Construction firms are having a hard time finding workers and expect the situation to persist over the next 12 months. That's the finding of a survey released last week by the trade group Associated General Contractors of America and Autodesk, a design, engineering and construction software company.
Seventy percent of construction firms, many of them small businesses, are have problems finding workers to fill hourly craft positions that are the majority of the construction workforce, according to the survey. Sixty-seven percent predicted it would be hard to fill positions over the next 12 months.
A worker shortage at companies could affect the amount of building activity in the U.S., said Stephen Sandherr, CEO of the contractors group.
"In the short-term, fewer firms will be able to bid on construction projects if they are concerned they will not have enough workers to meet demand," he said in a statement.
The survey questioned 1,600 Associated General Contractors of America members during July and August.
WOMEN OWNERS' OPTIMISM
Although women have historically run behind men in business, they're upbeat about women's future as owners or workers, according to a survey released last week by Bank of America.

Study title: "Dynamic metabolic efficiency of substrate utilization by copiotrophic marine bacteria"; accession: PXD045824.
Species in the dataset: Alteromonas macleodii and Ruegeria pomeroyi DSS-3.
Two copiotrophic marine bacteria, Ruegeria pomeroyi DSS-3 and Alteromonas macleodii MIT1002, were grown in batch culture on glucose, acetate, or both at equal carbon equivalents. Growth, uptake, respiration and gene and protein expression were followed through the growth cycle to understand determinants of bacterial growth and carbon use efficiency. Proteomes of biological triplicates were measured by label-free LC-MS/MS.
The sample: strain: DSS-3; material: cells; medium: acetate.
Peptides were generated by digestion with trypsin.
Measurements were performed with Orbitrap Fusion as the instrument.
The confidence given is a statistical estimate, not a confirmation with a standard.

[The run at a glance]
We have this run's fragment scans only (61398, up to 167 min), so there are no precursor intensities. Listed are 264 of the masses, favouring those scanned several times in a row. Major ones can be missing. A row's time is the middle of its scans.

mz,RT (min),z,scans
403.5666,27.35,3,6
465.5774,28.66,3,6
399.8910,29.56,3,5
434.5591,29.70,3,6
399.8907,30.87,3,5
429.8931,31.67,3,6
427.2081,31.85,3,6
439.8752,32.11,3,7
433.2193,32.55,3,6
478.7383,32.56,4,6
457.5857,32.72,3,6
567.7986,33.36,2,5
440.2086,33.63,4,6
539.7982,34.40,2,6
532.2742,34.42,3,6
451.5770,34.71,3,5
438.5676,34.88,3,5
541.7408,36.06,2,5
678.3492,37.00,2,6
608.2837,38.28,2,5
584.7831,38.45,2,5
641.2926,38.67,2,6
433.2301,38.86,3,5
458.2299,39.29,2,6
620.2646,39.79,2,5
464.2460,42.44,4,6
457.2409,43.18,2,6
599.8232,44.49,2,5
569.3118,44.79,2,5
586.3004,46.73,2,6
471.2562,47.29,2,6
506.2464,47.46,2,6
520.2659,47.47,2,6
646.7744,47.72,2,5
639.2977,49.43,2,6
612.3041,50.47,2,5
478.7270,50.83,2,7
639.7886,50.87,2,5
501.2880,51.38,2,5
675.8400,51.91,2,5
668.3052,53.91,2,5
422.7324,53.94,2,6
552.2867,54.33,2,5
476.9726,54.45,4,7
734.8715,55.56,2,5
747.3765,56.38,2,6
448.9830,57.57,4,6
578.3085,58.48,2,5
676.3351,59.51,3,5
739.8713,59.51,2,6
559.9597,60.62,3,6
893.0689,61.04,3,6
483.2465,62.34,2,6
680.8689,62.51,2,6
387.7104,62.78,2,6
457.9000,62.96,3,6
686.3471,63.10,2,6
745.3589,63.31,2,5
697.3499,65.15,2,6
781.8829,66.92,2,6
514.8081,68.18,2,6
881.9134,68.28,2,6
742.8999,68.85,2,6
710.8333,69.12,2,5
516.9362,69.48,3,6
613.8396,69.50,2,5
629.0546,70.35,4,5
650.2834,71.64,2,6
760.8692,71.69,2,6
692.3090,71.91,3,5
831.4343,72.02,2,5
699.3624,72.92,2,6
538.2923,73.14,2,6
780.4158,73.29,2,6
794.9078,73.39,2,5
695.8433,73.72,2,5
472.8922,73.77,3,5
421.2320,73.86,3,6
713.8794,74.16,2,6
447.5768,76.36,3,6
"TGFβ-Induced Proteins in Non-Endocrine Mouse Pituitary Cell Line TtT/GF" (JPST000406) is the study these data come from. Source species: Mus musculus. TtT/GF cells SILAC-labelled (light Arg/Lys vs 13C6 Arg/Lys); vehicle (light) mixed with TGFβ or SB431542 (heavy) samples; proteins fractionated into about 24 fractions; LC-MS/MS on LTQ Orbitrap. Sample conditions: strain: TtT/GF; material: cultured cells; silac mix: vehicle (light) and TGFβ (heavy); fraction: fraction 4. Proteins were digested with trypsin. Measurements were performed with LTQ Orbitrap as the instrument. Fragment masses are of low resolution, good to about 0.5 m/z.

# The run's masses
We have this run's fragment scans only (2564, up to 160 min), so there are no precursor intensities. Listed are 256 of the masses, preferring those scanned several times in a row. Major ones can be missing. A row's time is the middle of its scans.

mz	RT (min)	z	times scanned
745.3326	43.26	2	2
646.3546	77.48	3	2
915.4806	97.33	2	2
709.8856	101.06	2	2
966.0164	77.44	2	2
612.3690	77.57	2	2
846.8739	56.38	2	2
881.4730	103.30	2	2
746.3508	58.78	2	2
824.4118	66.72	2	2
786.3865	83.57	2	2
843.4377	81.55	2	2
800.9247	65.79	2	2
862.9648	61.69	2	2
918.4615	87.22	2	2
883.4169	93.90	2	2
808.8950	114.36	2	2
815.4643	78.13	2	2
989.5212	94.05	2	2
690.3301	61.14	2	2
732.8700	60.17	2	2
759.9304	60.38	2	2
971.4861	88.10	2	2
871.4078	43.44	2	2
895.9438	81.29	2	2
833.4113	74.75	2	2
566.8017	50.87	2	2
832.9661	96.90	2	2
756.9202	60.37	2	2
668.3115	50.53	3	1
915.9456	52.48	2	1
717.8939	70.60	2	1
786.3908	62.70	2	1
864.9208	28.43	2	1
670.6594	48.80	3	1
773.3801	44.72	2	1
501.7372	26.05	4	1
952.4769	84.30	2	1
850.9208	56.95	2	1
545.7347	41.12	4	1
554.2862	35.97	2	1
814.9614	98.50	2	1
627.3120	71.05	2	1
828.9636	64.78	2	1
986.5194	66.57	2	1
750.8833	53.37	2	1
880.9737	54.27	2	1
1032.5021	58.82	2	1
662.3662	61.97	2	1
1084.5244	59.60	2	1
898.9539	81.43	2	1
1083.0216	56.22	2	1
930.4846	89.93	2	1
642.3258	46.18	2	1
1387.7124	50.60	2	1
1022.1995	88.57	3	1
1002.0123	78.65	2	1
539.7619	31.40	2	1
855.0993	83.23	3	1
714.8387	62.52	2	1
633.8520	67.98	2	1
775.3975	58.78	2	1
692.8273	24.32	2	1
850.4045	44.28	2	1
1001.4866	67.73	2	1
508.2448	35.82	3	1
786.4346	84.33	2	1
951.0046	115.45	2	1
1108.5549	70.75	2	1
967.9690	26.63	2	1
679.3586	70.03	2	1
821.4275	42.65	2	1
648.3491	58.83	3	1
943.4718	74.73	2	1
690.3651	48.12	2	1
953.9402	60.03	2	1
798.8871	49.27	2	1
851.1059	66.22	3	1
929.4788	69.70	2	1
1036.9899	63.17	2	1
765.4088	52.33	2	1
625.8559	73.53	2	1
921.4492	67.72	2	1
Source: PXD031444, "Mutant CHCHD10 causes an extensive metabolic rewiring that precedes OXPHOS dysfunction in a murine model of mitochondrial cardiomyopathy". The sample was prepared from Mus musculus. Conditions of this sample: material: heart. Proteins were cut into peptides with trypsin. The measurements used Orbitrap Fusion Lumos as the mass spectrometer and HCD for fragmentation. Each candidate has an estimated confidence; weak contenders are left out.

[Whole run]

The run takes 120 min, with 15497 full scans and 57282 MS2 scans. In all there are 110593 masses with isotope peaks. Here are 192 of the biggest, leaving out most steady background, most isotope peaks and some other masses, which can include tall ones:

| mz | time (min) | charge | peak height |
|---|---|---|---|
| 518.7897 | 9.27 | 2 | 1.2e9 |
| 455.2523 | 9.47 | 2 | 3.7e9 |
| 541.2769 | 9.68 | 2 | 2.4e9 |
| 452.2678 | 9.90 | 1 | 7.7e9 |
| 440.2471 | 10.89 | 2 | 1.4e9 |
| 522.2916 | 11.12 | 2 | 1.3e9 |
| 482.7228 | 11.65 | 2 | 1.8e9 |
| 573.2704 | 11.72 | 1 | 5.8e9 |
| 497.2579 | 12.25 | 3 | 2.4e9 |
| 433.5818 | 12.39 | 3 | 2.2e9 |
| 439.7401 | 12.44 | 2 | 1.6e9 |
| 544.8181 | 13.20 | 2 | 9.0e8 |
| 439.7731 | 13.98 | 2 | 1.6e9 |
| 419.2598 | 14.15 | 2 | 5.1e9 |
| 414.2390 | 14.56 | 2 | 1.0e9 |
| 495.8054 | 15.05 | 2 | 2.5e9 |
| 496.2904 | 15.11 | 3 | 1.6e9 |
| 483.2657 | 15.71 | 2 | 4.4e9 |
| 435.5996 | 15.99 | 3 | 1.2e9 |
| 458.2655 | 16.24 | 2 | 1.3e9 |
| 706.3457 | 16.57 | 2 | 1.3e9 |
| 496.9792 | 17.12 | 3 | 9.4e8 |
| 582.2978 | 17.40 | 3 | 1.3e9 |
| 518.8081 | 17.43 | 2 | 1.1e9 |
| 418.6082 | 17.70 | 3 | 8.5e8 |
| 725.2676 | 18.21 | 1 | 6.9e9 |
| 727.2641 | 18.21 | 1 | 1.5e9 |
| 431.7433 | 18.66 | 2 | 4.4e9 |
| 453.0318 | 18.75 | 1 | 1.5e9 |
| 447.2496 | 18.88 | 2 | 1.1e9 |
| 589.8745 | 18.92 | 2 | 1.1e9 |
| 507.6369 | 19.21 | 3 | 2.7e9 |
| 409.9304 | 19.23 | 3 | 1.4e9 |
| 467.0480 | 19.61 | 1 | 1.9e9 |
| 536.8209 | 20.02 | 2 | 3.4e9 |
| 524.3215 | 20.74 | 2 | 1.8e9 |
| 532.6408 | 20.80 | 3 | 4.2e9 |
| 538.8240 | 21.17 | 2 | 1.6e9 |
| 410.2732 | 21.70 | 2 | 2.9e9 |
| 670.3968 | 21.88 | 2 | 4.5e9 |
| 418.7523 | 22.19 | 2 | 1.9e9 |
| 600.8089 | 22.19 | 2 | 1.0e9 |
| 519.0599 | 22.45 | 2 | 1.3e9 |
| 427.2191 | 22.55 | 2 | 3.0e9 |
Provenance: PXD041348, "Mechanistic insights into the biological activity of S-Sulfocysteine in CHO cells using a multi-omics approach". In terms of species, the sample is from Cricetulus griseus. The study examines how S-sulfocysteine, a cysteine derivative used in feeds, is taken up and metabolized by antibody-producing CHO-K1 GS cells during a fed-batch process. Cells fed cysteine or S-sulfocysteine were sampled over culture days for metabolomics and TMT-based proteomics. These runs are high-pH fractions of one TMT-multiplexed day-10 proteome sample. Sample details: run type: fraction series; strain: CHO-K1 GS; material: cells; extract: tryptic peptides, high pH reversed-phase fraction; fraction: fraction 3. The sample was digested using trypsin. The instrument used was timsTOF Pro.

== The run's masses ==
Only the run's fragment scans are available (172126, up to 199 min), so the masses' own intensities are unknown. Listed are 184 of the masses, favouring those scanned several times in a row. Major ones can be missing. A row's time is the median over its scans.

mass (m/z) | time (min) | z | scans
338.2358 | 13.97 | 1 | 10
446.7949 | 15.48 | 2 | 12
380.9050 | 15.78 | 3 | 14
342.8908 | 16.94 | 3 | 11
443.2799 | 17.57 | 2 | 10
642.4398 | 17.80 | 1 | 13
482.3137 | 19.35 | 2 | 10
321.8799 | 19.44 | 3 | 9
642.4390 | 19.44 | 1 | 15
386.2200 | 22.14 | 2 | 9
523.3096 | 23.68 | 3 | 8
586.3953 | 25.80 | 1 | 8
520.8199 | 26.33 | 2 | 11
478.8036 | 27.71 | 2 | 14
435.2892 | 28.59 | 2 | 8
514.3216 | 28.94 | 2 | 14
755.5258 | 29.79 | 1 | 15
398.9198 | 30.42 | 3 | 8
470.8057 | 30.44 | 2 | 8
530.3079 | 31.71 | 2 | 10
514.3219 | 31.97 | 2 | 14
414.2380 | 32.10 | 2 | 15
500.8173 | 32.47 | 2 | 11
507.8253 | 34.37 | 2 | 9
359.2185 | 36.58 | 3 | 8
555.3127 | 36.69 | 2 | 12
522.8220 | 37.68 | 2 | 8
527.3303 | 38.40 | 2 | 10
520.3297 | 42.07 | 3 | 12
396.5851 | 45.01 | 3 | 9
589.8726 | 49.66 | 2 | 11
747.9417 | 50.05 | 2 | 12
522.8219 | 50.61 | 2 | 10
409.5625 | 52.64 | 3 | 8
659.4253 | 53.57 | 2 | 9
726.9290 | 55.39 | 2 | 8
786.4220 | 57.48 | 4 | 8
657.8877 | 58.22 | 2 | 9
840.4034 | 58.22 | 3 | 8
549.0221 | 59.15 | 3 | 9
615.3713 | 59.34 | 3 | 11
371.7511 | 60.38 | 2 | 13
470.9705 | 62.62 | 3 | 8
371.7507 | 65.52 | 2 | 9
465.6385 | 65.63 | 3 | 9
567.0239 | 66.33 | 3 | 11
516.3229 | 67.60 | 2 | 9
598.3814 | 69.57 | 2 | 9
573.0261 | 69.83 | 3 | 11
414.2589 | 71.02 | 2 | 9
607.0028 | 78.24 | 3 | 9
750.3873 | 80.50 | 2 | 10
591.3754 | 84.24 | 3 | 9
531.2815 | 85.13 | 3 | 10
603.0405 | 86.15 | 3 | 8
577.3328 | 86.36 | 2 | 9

Two-thirds of women entrepreneurs said they believe there will be more companies owned by women than by men over the next 20 years, the survey found. Eighty percent expect women to fill more jobs, in the STEM, or science, technology, engineering and math, fields, and possibly have as many jobs in those fields as men do. And nearly 70 percent expect women to have as many senior executive jobs in corporations as men do, and possibly have more.
Women owners are also increasingly upbeat about the economy's likelihood of improving over the next 12 months. Forty-five percent are confident about their local economies, up from 37 percent in a survey last year, and 44 percent are confident about the national economy, up from 25 percent. But they are more conservative than men owners -- 54 percent of men owners are optimistic about their local economies and 58 percent are optimistic about the national economy, the survey found.
--The Associated Press